The latest audio codecs, Dolby ATMOS and DTS:X, are, as expected, supported and if you intend to connect the Zidoo X20 directly to your TV set, you can enable the stereo down-mix option .
Support of MP3 and FLAC music files is handled nice, but we only got stereo out from multichannel SACD/DSD tracks. Multichannel FLAC files were treated correctly. The Zidoo Music 2.0 app is the best way to listen to and access your music files. We are informed that a Music 3.0 version of the app is under development, maybe with cover art this time.
The ZDMC (Zidoo’s dedicated fork of KODI) can also be installed (manually, you need to download it from Zidoo forums) for users that still want to stay in touch with KODI and its add-ons. There are still limitations, since the major Zidoo X20 selling points are absent (auto resolution switching and proper 4K playback). You can use it perfectly for video streaming services or as a movie scraper (one of the best around for the job) that will launch all your local video files from Zidoo’s internal player (you must select the appropriate option first). If you intend to use ZDMC, install the latest 17.6.1 version that has the best performance so far.
The actual RTD1296 performance is not ground breaking and almost identical to the one we were used to with previous RT1295 units (X9S/X10). Thus, the Zidoo X20 is not suitable for heavy 3D gaming so you should better stick to simple 2D and 3D titles instead. The internal ROM performance is excellent with read speeds >140Mb/sec. The available free space after first boot is less than 10GB. Internal SATA HDD reached write speeds up to 65Mb/sec.
LAN performance is superb. Wired, high bit-rate UHD files had no issues, just like Blu-Ray backups. Switching chapters and long time-jumps are lag and buffer free, even when during playback of very high bit-rate UHD files. Wireless connection was also almost on par since the 867Mbps Dual Band module was able to stream Blu-Ray remux files with no buffering. Just make sure that your access point can deliver a strong signal to Zidoo X20’s position.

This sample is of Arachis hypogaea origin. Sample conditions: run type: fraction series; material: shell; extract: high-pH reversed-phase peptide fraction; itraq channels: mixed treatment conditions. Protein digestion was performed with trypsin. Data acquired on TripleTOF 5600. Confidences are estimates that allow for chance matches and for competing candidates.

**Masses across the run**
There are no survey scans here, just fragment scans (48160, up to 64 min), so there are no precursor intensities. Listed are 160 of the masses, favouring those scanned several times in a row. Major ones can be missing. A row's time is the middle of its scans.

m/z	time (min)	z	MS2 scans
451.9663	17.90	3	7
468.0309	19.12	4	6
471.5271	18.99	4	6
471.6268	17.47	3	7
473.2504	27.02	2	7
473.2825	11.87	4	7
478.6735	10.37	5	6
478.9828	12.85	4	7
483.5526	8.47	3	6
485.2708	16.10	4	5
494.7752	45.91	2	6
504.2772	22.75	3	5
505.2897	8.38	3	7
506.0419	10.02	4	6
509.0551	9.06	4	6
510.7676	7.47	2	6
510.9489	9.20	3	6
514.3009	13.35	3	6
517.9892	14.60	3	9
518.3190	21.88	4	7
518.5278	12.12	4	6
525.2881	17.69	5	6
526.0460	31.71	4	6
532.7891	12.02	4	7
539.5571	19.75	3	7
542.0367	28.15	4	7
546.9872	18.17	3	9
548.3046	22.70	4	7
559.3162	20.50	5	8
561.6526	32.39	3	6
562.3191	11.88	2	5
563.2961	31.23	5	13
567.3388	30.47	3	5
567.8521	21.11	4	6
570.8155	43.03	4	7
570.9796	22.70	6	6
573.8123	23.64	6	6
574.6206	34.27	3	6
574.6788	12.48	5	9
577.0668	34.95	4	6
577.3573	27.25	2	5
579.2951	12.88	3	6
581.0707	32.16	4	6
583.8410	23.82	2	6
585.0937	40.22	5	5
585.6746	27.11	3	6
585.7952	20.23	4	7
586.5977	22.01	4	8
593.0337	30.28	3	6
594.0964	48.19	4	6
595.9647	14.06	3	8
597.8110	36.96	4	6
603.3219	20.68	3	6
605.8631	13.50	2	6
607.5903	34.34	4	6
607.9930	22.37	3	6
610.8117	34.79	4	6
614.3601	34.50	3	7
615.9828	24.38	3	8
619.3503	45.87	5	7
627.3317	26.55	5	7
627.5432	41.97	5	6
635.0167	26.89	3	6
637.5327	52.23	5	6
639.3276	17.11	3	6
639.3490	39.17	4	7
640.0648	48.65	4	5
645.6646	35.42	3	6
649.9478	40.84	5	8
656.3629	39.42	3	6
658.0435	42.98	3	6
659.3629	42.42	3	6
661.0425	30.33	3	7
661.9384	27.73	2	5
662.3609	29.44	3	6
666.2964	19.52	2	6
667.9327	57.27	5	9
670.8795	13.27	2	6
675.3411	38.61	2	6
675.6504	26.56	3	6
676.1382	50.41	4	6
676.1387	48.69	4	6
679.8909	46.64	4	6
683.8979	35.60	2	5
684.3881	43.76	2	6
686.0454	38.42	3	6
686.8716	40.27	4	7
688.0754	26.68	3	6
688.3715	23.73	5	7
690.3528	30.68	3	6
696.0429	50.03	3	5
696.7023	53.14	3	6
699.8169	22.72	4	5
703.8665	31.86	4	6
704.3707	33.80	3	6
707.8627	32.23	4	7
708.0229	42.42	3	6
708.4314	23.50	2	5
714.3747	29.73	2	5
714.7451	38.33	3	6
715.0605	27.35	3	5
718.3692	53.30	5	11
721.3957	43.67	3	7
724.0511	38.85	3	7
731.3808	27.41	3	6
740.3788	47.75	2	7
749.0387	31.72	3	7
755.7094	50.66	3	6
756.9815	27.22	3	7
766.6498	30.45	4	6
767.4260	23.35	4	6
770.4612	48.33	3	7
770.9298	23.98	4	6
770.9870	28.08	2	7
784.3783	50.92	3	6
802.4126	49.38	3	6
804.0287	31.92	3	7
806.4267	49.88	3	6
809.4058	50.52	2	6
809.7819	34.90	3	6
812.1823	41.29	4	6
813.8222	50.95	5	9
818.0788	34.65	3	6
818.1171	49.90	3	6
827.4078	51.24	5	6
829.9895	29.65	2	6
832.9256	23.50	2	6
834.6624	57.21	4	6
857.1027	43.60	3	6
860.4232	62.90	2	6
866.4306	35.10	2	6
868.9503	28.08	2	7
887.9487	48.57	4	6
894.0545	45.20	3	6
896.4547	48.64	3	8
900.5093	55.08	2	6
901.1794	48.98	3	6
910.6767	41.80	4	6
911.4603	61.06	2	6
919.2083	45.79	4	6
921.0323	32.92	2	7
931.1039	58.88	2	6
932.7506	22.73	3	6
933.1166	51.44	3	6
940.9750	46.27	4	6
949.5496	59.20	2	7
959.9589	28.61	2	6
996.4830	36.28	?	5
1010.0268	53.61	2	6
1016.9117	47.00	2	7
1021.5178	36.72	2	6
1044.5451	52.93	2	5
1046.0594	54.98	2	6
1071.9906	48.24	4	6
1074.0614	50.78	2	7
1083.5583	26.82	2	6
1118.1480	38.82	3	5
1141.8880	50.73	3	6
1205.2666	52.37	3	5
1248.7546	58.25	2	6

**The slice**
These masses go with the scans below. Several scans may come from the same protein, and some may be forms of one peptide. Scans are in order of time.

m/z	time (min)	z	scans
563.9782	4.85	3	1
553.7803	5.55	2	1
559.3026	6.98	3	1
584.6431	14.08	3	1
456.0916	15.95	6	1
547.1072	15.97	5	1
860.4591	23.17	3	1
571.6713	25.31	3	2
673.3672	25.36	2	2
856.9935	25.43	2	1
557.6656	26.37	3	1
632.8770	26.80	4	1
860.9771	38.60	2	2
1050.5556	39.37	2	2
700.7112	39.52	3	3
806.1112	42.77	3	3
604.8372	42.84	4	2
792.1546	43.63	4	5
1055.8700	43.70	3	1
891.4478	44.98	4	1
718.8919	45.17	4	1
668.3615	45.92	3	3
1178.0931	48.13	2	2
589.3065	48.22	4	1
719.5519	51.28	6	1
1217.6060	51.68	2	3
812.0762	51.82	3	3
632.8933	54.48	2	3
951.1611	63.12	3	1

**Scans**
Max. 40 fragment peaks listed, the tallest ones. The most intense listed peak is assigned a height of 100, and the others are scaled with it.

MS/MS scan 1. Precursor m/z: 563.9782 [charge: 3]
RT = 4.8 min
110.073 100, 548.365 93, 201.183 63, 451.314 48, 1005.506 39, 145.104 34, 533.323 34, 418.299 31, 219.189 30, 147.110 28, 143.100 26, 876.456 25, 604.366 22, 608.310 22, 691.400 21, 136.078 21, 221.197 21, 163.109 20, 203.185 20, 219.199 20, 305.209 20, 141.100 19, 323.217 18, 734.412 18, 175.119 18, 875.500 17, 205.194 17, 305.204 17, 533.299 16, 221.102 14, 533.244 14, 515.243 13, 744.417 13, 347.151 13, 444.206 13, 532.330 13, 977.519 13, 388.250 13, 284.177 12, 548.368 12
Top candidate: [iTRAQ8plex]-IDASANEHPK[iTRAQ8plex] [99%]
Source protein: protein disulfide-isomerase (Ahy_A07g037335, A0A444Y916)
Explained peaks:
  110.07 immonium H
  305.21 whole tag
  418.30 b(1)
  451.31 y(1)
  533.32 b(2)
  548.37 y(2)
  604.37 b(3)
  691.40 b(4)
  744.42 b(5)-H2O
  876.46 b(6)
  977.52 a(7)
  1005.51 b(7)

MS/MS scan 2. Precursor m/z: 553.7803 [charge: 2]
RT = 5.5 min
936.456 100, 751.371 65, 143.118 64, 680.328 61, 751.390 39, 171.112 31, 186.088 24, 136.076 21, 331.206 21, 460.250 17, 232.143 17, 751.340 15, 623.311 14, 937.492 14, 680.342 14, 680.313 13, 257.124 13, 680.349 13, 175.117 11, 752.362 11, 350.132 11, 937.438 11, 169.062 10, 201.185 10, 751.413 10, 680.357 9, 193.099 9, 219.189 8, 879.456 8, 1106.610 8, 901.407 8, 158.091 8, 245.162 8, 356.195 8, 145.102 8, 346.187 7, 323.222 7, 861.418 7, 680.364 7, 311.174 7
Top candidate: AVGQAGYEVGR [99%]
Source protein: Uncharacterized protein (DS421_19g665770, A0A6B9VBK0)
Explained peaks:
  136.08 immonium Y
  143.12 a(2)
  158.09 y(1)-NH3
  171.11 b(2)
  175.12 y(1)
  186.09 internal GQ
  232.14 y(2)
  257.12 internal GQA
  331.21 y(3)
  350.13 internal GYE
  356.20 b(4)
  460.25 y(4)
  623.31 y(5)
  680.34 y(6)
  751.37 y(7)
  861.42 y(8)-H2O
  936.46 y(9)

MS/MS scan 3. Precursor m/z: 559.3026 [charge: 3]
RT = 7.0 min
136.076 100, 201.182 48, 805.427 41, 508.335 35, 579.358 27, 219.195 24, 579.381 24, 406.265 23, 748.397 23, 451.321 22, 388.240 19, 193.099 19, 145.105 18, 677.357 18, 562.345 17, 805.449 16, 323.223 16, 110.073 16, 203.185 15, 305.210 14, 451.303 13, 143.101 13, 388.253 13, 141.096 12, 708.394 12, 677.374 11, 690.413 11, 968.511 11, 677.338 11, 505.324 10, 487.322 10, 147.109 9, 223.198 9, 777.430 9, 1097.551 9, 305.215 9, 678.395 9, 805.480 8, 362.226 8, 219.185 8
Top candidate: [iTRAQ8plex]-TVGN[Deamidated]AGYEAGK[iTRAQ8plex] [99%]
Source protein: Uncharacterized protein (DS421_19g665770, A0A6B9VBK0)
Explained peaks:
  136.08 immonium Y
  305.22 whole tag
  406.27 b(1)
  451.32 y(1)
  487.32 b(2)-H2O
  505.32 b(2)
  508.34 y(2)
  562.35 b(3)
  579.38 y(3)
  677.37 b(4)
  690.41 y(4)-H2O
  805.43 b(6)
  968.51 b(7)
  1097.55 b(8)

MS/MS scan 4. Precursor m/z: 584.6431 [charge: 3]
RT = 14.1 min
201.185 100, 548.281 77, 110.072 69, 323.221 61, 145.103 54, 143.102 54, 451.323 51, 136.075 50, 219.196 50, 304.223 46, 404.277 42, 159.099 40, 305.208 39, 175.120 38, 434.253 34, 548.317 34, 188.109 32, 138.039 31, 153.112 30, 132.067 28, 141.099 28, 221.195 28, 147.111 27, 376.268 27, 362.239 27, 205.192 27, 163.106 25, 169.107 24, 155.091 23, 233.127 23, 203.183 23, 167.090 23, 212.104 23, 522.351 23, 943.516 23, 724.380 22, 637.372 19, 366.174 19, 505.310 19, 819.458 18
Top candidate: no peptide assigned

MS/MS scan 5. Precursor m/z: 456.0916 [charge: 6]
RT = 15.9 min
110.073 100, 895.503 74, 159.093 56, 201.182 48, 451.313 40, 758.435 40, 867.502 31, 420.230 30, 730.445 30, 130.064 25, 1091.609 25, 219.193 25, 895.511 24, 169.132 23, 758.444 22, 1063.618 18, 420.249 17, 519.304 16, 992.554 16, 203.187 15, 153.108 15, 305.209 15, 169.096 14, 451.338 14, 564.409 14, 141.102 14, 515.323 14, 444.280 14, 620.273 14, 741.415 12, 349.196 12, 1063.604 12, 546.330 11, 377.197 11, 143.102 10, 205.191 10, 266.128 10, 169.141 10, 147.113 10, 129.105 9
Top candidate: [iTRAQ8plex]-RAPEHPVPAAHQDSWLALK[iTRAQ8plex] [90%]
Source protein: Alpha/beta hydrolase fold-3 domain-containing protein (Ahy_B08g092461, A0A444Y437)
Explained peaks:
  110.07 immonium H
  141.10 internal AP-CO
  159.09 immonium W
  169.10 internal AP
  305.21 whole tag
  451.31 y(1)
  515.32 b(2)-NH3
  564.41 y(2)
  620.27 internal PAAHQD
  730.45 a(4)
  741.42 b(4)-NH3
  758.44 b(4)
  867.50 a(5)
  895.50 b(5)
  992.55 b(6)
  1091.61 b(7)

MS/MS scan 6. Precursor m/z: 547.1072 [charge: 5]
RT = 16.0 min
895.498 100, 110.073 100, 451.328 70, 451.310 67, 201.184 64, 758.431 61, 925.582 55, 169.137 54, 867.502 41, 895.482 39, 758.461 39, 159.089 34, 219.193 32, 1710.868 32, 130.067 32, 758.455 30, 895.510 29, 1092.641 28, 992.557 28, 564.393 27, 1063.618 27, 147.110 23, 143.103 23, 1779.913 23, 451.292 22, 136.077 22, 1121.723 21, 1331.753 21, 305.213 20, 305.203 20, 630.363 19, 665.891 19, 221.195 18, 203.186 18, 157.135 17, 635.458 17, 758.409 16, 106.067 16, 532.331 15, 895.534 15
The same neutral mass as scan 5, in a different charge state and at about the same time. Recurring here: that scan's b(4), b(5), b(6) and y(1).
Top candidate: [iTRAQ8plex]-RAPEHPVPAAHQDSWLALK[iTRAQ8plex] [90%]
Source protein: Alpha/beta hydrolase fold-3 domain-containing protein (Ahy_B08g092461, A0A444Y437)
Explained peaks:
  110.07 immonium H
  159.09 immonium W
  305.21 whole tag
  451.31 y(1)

The HDMI In port is intended for 1080p recording of HDCP protected content. As of now, no recording options are available. They will be implemented in future firmware update. The secondary HDMI out is only for sound, which makes a lot of sense if you have a 4K TV/Projector but an older, 1080p A/V receiver.
One of Zidoo’s main selling points is the integration of the Home Theater 2.0 poster wall application. In a similar fashion to KODI, Zapitti and Yadis, it scans your (selected) folders for films and TV shows and results in a most impressive poster wall with details on each specific title, actors and film contributors.
Options exist to change the main cover and background photos of each film. There many filters with which you can short out the end result. Genre, Alphabetically, Resolution, Year etc. The information shown for each title is rich and very impressive. In case some file are not recognized properly, you can add them manually. We do miss a trailer section for each movie, but it would be hard to implement since You-Tube is not installed on the device.